This series is important; not only does it embody the rise of a star, it emphasizes the struggles of a child platforming in an adult world, coupled with the mental health complexities that come with it.
Netflix limited docuseries Naomi Osaka will be released on the streaming service on July 16, 2021.
It’s heavily reported that tennis star Naomi Osaka is taking a needed break from the sport, citing anxiety and depression, at least until the delayed 2020 Olympics. Naomi is a reminder that child prodigies that evolve into “champions of their industry” face ludicrous pressure. It’s no surprise that the Japanese player suffered mentally after defeating Serena in the 2018 US Open final, securing her first Grand Slam, sending seismic shocks in the world of tennis. Overnight, Naomi became one of the world’s most marketable athletes, and it was clear why.
The Netflix docuseries is intimately narrated by Naomi Osaka, and I found that uniquely interesting. Without being too sentimental, I see a lot of myself in Naomi. She’s highly introverted, she shies away from social interactions, and she never really looks too sure of herself, which is incredible considering she knows how to hit a ball in front of large crowds. The documentary series does marvelously well to zone in on Naomi as a person; it’s captured her mannerisms, where’s she’s a flicker away from a smile or putting her headphones to drown out the social noise. Naomi narrating feels like a win because, you know, as an introverted person, it likely took all her energy to do it. From a personal standpoint, it feels extremely rare to find a role model from someone younger.
Naomi Osaka is a personal and honest account of the star’s life. It’s not a timeline, basking in her glory on the tennis courts. Naomi brings truth to each milestone; how the media feels like pressure, how she needs a break, and how her rise to the top “felt too fast.” She brings slices of Imposter Syndrome, but also the expectation that she must win. That must-win feeling has to feel heavy on the shoulders.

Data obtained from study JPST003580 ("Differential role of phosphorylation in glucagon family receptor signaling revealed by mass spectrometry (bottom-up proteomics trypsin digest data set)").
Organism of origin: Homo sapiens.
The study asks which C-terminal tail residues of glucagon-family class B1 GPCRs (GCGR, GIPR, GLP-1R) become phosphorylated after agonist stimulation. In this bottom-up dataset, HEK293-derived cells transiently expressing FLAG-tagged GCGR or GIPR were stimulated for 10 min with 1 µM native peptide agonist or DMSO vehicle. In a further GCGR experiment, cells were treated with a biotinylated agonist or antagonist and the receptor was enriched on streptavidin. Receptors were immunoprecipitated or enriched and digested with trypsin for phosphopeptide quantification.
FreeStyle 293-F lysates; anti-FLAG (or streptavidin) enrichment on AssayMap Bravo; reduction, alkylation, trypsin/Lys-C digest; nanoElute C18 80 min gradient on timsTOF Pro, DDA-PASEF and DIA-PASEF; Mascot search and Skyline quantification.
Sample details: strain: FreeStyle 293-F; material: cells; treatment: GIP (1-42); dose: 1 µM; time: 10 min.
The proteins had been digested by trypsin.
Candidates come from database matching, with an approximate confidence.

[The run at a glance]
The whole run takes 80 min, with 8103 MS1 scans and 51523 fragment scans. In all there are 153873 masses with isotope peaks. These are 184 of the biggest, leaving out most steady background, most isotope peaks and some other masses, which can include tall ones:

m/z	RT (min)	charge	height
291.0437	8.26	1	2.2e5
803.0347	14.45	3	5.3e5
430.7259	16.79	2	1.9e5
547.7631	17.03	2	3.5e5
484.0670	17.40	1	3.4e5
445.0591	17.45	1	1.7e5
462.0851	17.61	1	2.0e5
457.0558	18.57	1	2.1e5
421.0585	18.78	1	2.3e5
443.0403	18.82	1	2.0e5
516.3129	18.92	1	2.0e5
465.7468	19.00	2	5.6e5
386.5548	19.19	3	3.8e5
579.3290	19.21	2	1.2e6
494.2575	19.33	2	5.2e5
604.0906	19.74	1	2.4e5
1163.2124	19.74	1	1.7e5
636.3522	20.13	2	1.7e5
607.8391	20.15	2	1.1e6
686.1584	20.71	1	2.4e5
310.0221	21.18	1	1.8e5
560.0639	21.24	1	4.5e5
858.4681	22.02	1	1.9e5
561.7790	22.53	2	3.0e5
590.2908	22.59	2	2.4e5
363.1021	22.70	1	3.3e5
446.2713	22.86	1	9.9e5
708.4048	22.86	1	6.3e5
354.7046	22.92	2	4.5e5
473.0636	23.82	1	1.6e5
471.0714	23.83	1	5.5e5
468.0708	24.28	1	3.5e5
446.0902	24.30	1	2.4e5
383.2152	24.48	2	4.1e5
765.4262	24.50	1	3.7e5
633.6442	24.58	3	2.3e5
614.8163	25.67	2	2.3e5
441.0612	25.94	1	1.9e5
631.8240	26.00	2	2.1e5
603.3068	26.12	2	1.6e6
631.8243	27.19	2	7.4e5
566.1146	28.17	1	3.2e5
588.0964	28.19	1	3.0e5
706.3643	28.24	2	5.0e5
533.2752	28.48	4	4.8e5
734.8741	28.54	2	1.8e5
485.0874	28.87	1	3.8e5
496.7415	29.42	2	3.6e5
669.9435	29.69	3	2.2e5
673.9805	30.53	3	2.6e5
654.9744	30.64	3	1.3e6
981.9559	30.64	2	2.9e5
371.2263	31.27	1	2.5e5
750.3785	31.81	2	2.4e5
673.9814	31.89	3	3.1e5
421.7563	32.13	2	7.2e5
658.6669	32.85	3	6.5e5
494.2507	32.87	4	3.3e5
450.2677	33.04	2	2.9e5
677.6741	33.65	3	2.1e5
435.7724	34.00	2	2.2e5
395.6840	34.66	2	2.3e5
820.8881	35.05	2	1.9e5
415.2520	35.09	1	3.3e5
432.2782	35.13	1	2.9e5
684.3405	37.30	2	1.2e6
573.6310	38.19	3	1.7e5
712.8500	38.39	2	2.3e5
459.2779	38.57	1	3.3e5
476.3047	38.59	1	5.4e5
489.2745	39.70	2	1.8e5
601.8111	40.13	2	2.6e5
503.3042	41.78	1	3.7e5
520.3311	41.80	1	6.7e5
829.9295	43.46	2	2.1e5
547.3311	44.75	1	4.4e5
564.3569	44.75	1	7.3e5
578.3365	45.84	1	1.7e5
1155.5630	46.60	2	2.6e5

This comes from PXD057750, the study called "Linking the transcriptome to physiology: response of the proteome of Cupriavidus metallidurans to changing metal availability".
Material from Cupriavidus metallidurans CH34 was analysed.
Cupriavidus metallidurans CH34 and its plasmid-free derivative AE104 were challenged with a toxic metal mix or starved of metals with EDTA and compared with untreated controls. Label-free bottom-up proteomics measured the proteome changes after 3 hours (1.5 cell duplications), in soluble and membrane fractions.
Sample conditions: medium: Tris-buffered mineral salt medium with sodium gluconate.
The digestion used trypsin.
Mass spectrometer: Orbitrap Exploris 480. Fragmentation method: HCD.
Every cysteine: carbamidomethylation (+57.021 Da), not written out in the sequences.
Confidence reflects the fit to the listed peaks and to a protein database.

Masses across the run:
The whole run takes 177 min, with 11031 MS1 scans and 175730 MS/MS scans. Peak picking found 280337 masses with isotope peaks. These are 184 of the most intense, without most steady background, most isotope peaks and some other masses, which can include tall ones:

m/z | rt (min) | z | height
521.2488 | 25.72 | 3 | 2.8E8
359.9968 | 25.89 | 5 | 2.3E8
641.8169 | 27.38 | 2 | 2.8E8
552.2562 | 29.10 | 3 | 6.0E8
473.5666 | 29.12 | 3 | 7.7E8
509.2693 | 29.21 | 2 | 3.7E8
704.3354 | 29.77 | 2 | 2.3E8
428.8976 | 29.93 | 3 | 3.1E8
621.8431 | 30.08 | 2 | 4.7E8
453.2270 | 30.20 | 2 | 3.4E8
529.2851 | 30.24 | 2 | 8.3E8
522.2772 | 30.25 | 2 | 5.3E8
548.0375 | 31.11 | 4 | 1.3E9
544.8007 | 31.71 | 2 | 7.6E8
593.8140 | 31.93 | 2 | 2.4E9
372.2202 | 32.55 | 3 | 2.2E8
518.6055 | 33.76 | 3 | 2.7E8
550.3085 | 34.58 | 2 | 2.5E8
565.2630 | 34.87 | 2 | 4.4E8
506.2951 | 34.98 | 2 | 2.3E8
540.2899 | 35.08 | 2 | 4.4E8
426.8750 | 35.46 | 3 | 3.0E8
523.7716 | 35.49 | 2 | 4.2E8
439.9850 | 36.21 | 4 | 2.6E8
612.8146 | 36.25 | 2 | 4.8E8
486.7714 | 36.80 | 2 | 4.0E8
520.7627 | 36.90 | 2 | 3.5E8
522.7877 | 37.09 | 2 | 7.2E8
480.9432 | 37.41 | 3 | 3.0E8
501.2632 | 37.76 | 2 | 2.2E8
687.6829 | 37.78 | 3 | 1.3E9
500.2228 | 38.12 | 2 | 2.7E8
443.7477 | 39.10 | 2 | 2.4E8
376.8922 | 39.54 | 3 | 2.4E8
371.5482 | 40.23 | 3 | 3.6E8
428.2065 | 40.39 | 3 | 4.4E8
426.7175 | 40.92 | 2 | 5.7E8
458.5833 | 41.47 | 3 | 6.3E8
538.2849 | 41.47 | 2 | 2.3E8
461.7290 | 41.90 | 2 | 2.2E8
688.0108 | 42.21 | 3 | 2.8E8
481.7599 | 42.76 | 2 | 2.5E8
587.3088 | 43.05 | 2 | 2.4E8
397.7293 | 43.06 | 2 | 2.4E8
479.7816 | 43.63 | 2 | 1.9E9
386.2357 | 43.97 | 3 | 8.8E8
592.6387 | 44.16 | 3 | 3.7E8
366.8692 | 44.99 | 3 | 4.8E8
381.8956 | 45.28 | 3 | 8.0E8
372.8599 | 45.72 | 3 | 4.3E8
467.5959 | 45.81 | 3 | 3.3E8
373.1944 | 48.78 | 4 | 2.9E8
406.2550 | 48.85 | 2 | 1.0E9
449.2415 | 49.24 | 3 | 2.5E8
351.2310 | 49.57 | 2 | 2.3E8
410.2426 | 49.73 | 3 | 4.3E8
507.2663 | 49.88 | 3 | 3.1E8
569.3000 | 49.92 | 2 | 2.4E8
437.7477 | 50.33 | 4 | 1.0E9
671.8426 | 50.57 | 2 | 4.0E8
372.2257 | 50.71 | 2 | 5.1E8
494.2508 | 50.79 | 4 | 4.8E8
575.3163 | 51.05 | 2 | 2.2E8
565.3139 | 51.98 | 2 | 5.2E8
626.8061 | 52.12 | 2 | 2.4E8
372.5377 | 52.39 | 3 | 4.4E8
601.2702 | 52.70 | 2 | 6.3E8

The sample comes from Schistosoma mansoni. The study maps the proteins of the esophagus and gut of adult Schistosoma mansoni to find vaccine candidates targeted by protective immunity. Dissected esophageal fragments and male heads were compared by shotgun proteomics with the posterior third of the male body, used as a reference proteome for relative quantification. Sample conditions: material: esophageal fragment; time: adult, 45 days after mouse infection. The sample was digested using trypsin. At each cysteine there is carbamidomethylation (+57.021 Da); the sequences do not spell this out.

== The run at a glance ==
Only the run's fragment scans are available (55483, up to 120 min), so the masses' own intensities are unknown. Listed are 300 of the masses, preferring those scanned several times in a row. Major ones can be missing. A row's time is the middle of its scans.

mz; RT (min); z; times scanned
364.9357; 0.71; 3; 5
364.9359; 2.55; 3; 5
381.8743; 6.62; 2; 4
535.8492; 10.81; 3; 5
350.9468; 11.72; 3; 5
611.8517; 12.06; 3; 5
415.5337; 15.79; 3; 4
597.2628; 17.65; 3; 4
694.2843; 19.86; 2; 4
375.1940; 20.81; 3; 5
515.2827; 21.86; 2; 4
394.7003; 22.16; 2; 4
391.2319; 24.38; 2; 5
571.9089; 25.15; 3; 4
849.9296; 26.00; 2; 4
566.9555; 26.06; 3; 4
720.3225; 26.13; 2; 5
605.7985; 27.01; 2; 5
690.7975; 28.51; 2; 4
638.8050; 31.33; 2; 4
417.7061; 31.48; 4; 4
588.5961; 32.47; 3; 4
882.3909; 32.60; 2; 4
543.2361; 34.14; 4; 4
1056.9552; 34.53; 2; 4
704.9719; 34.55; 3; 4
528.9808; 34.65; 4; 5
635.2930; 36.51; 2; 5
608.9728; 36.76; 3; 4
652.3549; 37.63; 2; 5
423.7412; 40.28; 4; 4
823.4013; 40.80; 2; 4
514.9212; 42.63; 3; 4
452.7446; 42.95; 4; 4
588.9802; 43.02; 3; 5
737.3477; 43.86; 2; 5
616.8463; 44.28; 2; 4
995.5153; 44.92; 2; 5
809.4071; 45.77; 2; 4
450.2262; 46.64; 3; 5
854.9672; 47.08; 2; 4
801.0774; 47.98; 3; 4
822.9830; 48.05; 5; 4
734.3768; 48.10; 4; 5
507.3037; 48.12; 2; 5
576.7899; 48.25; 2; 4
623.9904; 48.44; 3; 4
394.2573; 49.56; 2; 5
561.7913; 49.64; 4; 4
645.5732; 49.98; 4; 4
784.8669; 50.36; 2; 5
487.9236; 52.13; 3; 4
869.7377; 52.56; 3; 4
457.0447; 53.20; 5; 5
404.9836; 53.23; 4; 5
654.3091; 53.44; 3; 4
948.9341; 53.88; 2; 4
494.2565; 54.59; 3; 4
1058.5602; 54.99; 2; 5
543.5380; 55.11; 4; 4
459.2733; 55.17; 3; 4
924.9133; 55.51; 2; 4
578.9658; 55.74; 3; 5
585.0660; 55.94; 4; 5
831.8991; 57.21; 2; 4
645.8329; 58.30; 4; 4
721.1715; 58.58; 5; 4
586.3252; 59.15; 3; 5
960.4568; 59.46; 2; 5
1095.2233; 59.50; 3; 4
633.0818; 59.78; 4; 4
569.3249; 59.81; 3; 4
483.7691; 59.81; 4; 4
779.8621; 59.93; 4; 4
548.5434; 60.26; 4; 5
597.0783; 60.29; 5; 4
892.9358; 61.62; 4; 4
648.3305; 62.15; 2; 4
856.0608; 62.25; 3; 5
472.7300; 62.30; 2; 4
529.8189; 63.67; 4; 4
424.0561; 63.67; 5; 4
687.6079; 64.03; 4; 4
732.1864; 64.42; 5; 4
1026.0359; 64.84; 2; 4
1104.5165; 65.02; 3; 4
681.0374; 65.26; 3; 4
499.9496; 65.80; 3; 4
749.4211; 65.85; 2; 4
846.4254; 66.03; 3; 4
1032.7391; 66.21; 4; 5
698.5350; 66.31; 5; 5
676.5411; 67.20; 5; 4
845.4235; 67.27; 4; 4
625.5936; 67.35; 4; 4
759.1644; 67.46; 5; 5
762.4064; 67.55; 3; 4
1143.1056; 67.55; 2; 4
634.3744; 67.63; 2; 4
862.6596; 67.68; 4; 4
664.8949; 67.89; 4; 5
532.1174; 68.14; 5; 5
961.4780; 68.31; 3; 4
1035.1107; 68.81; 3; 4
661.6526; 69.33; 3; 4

At only 3 episodes, Naomi Osaka is short and sweet. However, consideration needs to be set — as I write this, the athlete is 23 years old. Her story has only begun. She has years ahead of her to inspire young people, represent her heritage, and win more titles. So, in fact, three episodes indicate where the tennis player is at (currently standing at No. 2 in the world).
The docuseries is not too heavy either; while it shows snippets of important games and reels of training footage, the series acts more of a reality show in some regards; the camera is intimate, with Naomi and her family not shying away from the lens and providing that naturalistic view of her life. You’ll find yourself smirking at Naomi’s one-worded answers at times, with slight humor.
This series is important; not only does it embody the rise of a star, it emphasizes the struggles of a child star platforming in an adult world, coupled with the mental health complexities that come with it. Naomi Osaka makes a swing for one of the best documentaries of the year.